How can you stay healthy, productive (and sane) in the age of coronavirus? Here are a few healthy habits for working at home full-time that you might not have thought about.
Does any of this sound familiar?
Your company decided to pivot from being a company where people primarily work into the office everyday to company where staff primarily work from home. It’s the kind of transformation that, in a normal world, would have taken six to twelve months of prep and some serious change management to pull off. You did it in a week. As a very wise person once told me, “A strong ‘why’ can help navigate when the ‘how’ isn’t so clear.” Nothing like a pandemic to motivate!
Your company has operational policies and the infrastructure in place for employees to work effectively from home, but you’re wondering if they are enough. I mean, how long will this coronavirus keep us working remotely? At my firm, we’ve been going through this virtual transformation too, and decided to add in some healthy habits into our work from home guidelines. I thought they would be helpful and relevant to share with you, since they are based on solid research and relevant for so many in our world right now. The short version:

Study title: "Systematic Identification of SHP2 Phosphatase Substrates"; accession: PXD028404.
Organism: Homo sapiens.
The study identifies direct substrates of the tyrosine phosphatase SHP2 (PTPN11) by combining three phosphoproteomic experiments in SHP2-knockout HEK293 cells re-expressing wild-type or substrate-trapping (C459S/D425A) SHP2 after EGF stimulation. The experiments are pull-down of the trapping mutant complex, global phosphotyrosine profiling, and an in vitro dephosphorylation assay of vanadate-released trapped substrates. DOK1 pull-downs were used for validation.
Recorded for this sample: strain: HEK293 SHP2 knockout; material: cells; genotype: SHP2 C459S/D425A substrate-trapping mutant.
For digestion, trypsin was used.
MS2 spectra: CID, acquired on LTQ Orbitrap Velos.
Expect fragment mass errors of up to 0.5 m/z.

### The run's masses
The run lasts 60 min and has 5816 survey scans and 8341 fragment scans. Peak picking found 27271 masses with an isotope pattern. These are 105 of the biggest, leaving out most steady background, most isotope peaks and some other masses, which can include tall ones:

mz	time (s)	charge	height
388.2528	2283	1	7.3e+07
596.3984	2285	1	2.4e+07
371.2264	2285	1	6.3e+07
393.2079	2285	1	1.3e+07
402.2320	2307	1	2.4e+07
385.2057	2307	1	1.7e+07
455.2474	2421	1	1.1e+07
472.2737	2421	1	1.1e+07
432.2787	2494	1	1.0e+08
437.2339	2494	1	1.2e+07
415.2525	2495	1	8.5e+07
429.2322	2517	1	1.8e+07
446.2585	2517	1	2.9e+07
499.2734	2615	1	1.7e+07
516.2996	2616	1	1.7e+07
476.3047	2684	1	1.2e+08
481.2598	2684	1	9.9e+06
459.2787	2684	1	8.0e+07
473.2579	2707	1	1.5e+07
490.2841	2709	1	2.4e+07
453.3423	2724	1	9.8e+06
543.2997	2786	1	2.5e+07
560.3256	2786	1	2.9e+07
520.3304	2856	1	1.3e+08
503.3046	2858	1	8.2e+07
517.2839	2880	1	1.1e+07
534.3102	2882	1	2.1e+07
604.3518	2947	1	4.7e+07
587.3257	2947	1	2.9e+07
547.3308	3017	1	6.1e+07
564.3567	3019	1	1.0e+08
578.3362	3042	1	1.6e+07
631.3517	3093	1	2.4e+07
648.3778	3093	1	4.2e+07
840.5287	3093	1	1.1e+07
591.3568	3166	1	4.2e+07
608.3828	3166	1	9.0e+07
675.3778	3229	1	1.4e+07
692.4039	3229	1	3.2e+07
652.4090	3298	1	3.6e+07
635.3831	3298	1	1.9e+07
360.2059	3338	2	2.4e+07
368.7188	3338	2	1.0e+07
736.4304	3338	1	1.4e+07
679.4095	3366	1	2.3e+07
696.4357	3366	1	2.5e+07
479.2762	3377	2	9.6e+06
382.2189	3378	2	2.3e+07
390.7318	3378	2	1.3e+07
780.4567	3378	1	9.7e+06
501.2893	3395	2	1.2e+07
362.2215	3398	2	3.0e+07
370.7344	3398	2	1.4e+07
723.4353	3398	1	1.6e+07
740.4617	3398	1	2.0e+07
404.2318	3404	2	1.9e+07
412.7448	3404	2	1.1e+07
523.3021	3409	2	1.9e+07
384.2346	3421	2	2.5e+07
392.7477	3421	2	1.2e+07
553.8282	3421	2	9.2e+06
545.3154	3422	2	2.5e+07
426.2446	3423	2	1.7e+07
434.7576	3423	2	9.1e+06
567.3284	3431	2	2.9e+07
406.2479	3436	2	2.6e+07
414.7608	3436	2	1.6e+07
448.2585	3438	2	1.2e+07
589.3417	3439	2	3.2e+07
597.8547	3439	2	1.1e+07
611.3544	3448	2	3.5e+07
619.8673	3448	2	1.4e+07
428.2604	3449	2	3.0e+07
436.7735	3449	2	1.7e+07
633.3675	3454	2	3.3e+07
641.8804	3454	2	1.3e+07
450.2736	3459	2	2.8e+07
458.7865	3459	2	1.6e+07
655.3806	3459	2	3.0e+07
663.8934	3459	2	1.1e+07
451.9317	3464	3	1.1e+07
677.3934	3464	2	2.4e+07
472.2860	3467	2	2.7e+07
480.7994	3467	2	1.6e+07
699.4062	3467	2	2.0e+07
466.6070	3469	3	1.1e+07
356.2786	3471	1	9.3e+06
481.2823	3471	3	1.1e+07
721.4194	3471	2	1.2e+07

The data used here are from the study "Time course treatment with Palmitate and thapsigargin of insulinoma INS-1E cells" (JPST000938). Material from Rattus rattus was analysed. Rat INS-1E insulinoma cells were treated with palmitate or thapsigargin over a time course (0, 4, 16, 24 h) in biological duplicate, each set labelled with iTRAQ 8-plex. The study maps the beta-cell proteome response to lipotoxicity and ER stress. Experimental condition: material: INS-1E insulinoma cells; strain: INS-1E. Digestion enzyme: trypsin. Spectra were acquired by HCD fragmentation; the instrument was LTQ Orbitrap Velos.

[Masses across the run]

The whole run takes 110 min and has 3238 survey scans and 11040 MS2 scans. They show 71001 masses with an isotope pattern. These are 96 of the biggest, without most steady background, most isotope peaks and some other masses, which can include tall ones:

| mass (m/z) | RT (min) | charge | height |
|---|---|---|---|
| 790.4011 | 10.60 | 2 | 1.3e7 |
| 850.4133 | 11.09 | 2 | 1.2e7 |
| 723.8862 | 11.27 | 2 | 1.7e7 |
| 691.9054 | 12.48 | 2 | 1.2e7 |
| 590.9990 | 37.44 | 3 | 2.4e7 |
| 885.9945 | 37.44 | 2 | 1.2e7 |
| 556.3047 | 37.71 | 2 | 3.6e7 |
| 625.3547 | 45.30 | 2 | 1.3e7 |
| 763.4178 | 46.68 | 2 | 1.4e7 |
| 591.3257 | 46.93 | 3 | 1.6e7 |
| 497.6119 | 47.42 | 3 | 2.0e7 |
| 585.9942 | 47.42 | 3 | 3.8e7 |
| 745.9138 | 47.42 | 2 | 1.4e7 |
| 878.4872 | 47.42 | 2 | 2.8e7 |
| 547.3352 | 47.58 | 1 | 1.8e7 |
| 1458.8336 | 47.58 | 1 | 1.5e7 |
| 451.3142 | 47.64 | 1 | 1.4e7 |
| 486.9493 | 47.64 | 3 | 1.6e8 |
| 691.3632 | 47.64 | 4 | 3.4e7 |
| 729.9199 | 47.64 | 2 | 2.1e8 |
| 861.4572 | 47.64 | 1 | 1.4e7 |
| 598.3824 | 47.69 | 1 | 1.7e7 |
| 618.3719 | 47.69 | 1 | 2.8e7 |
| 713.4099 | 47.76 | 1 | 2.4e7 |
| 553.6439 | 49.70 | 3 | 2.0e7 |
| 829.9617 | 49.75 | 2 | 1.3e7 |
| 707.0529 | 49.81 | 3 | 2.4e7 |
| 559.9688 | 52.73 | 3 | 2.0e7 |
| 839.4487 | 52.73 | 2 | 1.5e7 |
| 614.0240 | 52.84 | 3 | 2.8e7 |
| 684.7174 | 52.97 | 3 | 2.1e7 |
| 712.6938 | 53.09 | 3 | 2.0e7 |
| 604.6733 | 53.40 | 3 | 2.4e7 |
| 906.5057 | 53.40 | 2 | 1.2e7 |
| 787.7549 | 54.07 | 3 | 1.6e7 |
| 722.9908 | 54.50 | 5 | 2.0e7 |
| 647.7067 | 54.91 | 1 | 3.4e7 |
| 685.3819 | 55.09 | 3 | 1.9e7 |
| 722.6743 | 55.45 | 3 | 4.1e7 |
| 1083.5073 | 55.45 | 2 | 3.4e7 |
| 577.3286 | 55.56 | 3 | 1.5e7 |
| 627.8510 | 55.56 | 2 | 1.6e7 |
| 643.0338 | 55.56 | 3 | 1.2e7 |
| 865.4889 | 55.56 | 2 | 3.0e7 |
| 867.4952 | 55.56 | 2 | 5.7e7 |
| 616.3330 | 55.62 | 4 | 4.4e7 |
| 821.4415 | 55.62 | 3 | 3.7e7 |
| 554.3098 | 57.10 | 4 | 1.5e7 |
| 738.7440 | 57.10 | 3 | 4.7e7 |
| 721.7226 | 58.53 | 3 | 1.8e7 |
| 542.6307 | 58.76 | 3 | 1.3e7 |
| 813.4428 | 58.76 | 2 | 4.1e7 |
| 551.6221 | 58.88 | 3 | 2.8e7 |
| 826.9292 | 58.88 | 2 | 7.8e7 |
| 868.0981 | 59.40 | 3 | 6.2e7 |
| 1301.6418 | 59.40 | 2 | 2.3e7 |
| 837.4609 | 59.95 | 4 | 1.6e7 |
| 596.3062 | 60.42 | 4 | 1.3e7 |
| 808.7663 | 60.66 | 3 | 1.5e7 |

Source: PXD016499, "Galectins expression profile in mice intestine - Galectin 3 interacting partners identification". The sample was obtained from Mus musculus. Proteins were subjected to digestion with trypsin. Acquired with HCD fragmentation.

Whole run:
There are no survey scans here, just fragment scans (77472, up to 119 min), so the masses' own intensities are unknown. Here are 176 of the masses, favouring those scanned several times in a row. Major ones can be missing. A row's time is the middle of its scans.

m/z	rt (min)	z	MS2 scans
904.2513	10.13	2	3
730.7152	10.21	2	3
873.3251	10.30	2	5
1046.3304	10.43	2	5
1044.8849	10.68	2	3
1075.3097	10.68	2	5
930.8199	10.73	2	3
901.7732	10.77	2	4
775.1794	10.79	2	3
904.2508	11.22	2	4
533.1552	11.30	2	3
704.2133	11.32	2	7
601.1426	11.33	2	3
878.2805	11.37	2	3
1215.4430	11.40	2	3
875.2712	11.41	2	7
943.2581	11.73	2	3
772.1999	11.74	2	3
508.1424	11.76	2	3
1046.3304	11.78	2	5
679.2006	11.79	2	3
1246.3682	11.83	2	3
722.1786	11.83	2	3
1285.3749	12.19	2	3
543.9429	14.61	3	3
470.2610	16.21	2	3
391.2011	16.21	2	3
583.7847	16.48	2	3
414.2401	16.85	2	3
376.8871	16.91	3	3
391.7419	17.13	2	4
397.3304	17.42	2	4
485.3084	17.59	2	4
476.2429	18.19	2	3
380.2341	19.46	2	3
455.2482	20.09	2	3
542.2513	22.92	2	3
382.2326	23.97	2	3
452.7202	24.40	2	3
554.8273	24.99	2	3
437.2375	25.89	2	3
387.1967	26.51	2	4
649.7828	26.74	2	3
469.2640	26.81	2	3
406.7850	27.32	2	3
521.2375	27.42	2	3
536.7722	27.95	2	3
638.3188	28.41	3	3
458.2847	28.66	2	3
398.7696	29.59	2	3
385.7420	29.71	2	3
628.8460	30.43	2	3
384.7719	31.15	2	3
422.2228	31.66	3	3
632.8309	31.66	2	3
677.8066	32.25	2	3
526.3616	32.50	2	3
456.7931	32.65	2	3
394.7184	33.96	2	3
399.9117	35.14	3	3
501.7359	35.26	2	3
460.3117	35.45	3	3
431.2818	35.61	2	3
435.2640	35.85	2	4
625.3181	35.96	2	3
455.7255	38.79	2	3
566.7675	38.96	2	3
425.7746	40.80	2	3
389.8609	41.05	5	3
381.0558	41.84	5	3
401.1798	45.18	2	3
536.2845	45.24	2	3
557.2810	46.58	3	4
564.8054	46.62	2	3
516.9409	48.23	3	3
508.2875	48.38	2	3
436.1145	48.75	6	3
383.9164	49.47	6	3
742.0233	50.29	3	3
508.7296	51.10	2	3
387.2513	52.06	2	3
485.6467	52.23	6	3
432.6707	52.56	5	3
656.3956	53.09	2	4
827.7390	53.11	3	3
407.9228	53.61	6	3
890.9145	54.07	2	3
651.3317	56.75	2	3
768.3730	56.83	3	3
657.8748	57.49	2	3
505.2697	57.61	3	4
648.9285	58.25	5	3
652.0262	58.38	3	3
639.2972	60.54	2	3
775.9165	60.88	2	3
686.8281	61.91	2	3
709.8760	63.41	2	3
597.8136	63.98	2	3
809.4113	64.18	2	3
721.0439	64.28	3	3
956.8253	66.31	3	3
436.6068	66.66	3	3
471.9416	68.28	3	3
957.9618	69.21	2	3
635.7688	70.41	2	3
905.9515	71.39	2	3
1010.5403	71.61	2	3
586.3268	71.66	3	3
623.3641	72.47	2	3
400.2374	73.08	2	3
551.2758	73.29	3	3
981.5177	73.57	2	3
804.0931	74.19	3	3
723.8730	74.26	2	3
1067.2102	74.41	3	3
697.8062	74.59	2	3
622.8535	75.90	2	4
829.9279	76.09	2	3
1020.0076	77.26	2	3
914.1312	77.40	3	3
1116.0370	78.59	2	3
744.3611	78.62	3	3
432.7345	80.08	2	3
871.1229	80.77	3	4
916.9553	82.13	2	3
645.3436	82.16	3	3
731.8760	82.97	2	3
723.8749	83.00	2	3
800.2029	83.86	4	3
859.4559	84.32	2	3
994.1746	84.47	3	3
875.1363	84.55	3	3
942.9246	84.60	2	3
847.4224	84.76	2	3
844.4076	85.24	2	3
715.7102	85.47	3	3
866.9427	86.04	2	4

- Plan movement into your workday
- Set up your kitchen to enable good eating habits.
- Get some sunshine to help you stay alert (and sleep better)
- Integrate biophilia into your home
- Build in time to socialize and collaborate
Want to know how? Read more about healthy work from home habits, specific tips, and some of the research behind them on EYP’s website HERE.
Please be safe and keep yourself healthy and at your productive best. The world needs you to be. And if you’re looking for some great coronavirus humor (and who isn’t these days), check out this Facebook page. Please add your favorite memes to the comment box!
Leigh Stringer is a workplace strategy expert and researcher. She is a managing principal for EYP, an architecture and engineering firm, and the author of The Healthy Workplace: How to Improve the Well-Being of Your Employees—and Boost Your Company’s Bottom Line.